Water-repellant material sheds like a snake when damaged

Imagine a raincoat that heals a scratch by shedding the part of the outer layer that's damaged. To create such a material, scientists have turned to nature for inspiration. They report in ACS' journal Langmuir a water-repellant material that molts like a snake's skin when damaged to reveal another hydrophobic layer beneath it.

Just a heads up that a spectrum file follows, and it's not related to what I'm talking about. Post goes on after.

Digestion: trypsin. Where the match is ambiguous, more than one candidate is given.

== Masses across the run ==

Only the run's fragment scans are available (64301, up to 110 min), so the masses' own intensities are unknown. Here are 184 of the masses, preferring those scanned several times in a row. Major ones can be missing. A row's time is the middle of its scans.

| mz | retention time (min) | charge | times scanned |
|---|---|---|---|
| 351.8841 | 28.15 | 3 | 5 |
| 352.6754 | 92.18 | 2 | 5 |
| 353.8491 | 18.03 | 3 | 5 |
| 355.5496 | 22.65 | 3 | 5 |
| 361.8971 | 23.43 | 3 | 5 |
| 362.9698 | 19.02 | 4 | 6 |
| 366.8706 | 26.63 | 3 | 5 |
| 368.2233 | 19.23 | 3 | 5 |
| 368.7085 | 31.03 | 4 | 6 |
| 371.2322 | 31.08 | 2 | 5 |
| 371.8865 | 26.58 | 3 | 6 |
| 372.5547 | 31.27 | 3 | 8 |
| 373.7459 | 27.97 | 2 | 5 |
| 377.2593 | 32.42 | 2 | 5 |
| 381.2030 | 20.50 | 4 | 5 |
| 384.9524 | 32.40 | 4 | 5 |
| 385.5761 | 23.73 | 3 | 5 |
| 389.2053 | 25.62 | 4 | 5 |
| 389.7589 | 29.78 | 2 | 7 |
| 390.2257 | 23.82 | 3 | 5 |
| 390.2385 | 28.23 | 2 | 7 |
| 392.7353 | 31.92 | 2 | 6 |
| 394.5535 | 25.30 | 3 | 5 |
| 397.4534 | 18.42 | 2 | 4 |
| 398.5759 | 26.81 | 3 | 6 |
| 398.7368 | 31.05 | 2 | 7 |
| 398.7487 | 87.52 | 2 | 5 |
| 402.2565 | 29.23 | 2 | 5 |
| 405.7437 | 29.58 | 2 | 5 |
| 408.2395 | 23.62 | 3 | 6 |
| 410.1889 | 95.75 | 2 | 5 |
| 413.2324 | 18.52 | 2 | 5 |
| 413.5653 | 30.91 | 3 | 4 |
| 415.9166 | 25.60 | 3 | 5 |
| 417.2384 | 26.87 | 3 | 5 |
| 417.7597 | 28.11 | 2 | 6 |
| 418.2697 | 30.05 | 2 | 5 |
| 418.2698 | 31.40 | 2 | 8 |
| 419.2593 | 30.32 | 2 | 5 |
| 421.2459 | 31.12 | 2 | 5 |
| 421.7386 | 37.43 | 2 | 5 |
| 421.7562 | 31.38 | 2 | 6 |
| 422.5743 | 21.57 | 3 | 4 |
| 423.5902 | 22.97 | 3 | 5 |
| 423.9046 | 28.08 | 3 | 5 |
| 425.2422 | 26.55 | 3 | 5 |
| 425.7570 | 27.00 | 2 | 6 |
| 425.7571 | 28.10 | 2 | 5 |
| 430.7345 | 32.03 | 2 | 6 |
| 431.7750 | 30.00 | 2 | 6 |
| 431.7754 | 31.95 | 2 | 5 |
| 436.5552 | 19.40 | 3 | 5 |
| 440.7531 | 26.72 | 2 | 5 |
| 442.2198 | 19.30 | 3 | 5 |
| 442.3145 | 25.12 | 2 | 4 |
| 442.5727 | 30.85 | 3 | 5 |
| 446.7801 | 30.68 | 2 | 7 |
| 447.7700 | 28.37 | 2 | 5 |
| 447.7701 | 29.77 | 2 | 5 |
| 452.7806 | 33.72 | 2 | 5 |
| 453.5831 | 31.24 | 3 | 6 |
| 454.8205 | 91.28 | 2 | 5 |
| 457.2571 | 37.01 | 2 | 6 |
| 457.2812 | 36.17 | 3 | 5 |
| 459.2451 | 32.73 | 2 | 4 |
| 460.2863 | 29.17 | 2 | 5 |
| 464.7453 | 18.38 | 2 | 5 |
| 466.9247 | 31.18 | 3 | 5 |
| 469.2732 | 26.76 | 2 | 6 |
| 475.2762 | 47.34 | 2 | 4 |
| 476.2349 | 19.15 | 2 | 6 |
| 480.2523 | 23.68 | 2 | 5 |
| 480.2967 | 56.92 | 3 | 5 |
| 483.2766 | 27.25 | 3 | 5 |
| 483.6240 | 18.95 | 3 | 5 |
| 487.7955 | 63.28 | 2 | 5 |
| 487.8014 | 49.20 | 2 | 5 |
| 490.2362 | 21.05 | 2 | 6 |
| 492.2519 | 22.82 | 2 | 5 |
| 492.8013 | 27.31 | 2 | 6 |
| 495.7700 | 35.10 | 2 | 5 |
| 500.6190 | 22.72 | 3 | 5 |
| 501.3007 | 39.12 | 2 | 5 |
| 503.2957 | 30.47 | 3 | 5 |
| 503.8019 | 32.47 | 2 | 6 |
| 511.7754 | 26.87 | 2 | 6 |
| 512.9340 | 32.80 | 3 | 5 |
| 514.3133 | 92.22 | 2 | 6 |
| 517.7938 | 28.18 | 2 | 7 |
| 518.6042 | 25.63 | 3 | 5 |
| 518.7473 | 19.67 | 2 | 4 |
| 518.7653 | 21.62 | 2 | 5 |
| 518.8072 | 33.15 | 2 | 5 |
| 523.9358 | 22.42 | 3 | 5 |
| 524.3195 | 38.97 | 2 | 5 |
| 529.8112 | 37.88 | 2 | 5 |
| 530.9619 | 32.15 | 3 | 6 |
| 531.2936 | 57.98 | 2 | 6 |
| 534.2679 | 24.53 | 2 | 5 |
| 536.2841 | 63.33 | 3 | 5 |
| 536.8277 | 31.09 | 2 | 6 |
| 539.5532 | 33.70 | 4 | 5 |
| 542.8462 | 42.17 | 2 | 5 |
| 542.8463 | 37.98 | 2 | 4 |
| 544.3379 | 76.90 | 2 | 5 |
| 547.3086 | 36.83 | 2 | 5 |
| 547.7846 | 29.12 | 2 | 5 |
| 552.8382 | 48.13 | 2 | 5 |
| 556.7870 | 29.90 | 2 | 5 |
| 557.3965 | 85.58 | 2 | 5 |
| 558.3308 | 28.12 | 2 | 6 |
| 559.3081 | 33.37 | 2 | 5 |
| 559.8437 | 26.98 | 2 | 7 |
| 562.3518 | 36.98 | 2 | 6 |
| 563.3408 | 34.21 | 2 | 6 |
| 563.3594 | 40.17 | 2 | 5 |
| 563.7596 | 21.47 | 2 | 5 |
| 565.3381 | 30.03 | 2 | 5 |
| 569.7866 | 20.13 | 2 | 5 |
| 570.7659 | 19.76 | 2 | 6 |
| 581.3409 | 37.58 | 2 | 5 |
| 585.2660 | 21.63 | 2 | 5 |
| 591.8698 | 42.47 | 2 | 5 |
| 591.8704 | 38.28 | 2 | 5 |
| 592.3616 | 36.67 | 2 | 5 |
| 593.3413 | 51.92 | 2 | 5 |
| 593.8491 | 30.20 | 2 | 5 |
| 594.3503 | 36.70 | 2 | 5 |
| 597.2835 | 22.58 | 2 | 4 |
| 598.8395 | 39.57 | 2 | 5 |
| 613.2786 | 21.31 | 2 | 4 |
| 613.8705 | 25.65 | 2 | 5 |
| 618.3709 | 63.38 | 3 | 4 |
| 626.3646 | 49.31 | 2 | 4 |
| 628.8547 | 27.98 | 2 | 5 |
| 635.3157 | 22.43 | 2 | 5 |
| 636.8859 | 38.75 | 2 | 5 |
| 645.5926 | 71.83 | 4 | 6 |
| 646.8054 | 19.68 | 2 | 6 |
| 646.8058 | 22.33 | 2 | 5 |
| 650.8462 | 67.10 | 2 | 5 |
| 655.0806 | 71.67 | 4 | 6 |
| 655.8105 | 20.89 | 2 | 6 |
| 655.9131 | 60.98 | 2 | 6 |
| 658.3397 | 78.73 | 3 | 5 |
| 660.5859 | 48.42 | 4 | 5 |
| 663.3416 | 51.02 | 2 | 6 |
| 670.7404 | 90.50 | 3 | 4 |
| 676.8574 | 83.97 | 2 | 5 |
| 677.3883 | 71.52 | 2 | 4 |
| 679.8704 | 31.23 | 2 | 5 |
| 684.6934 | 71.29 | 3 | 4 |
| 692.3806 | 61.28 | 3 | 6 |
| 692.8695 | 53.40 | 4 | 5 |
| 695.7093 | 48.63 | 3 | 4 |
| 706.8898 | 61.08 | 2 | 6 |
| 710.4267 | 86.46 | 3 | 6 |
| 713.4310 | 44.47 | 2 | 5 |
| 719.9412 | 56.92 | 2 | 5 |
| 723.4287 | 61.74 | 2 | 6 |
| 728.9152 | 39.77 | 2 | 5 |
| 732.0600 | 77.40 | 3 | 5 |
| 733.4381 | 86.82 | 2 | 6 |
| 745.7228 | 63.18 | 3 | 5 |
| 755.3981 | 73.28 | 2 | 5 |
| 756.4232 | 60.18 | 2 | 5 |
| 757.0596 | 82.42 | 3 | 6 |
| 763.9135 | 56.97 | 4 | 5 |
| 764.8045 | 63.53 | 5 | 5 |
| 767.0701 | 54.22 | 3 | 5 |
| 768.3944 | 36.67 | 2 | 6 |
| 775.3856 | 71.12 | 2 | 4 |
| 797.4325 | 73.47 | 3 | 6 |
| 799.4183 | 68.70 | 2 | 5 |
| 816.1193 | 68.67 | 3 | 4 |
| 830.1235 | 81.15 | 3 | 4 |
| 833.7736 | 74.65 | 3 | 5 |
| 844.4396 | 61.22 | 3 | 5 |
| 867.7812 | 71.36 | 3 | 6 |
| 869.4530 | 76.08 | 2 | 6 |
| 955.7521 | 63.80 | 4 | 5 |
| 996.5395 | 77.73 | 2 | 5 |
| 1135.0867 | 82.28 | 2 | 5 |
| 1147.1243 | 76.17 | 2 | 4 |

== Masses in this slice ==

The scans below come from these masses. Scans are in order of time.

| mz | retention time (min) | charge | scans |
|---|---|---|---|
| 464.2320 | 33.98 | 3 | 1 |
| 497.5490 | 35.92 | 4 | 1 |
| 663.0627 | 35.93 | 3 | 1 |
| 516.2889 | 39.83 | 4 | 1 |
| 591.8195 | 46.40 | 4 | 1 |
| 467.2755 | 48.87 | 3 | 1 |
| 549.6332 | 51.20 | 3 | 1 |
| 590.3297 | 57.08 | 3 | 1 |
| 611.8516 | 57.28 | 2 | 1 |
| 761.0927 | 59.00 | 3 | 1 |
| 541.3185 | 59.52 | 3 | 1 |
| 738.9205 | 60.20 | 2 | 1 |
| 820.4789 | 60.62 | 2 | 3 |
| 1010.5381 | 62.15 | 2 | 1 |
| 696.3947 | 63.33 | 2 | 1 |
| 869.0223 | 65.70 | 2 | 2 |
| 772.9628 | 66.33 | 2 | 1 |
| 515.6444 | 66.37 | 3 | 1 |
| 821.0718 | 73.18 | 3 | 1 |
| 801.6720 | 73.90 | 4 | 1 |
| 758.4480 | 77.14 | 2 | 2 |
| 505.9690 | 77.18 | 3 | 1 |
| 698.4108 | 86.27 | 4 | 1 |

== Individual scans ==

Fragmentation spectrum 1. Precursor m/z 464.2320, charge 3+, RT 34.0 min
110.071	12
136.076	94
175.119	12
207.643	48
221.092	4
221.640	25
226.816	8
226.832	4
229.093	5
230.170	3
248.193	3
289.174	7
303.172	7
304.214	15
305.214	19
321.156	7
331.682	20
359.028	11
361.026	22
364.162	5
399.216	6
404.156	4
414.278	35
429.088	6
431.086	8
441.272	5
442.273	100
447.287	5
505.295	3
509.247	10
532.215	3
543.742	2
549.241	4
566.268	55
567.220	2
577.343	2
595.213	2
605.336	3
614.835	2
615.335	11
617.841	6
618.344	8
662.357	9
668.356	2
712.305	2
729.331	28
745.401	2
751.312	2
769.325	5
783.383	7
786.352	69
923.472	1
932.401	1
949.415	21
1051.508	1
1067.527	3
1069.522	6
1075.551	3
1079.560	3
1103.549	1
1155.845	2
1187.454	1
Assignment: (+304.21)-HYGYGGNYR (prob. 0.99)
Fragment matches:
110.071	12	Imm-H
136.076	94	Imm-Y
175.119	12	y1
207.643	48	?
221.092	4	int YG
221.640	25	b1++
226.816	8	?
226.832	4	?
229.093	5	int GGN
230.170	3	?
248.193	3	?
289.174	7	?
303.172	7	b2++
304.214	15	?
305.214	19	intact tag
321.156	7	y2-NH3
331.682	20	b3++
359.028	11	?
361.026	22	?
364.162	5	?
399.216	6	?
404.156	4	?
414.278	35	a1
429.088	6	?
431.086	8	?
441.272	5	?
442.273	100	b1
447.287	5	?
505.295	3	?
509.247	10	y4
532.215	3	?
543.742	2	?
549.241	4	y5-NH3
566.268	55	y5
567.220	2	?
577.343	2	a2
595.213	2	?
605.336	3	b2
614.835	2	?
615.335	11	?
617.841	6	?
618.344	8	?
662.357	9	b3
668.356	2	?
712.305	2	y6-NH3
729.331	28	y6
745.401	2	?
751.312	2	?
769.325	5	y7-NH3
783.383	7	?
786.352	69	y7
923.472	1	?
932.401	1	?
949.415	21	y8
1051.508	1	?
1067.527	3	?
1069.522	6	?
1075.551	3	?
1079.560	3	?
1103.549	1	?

Lotus leaves, water striders and other superhydrophobic examples from nature have inspired scientists to copy their water-repelling architecture to develop new materials. Such materials are often made by coating a substrate with nanostructures, which can be shored up by adding microstructures to the mix. Superhydrophobic surfaces could be useful in a range of applications including rain gear, medical instruments and self-cleaning car windows. But most of the prototypes so far haven't been strong enough to stand up to damage by sharp objects. To address this shortcoming, Jürgen Rühe and colleagues again found a potential solution in nature -- in snake and lizard skins.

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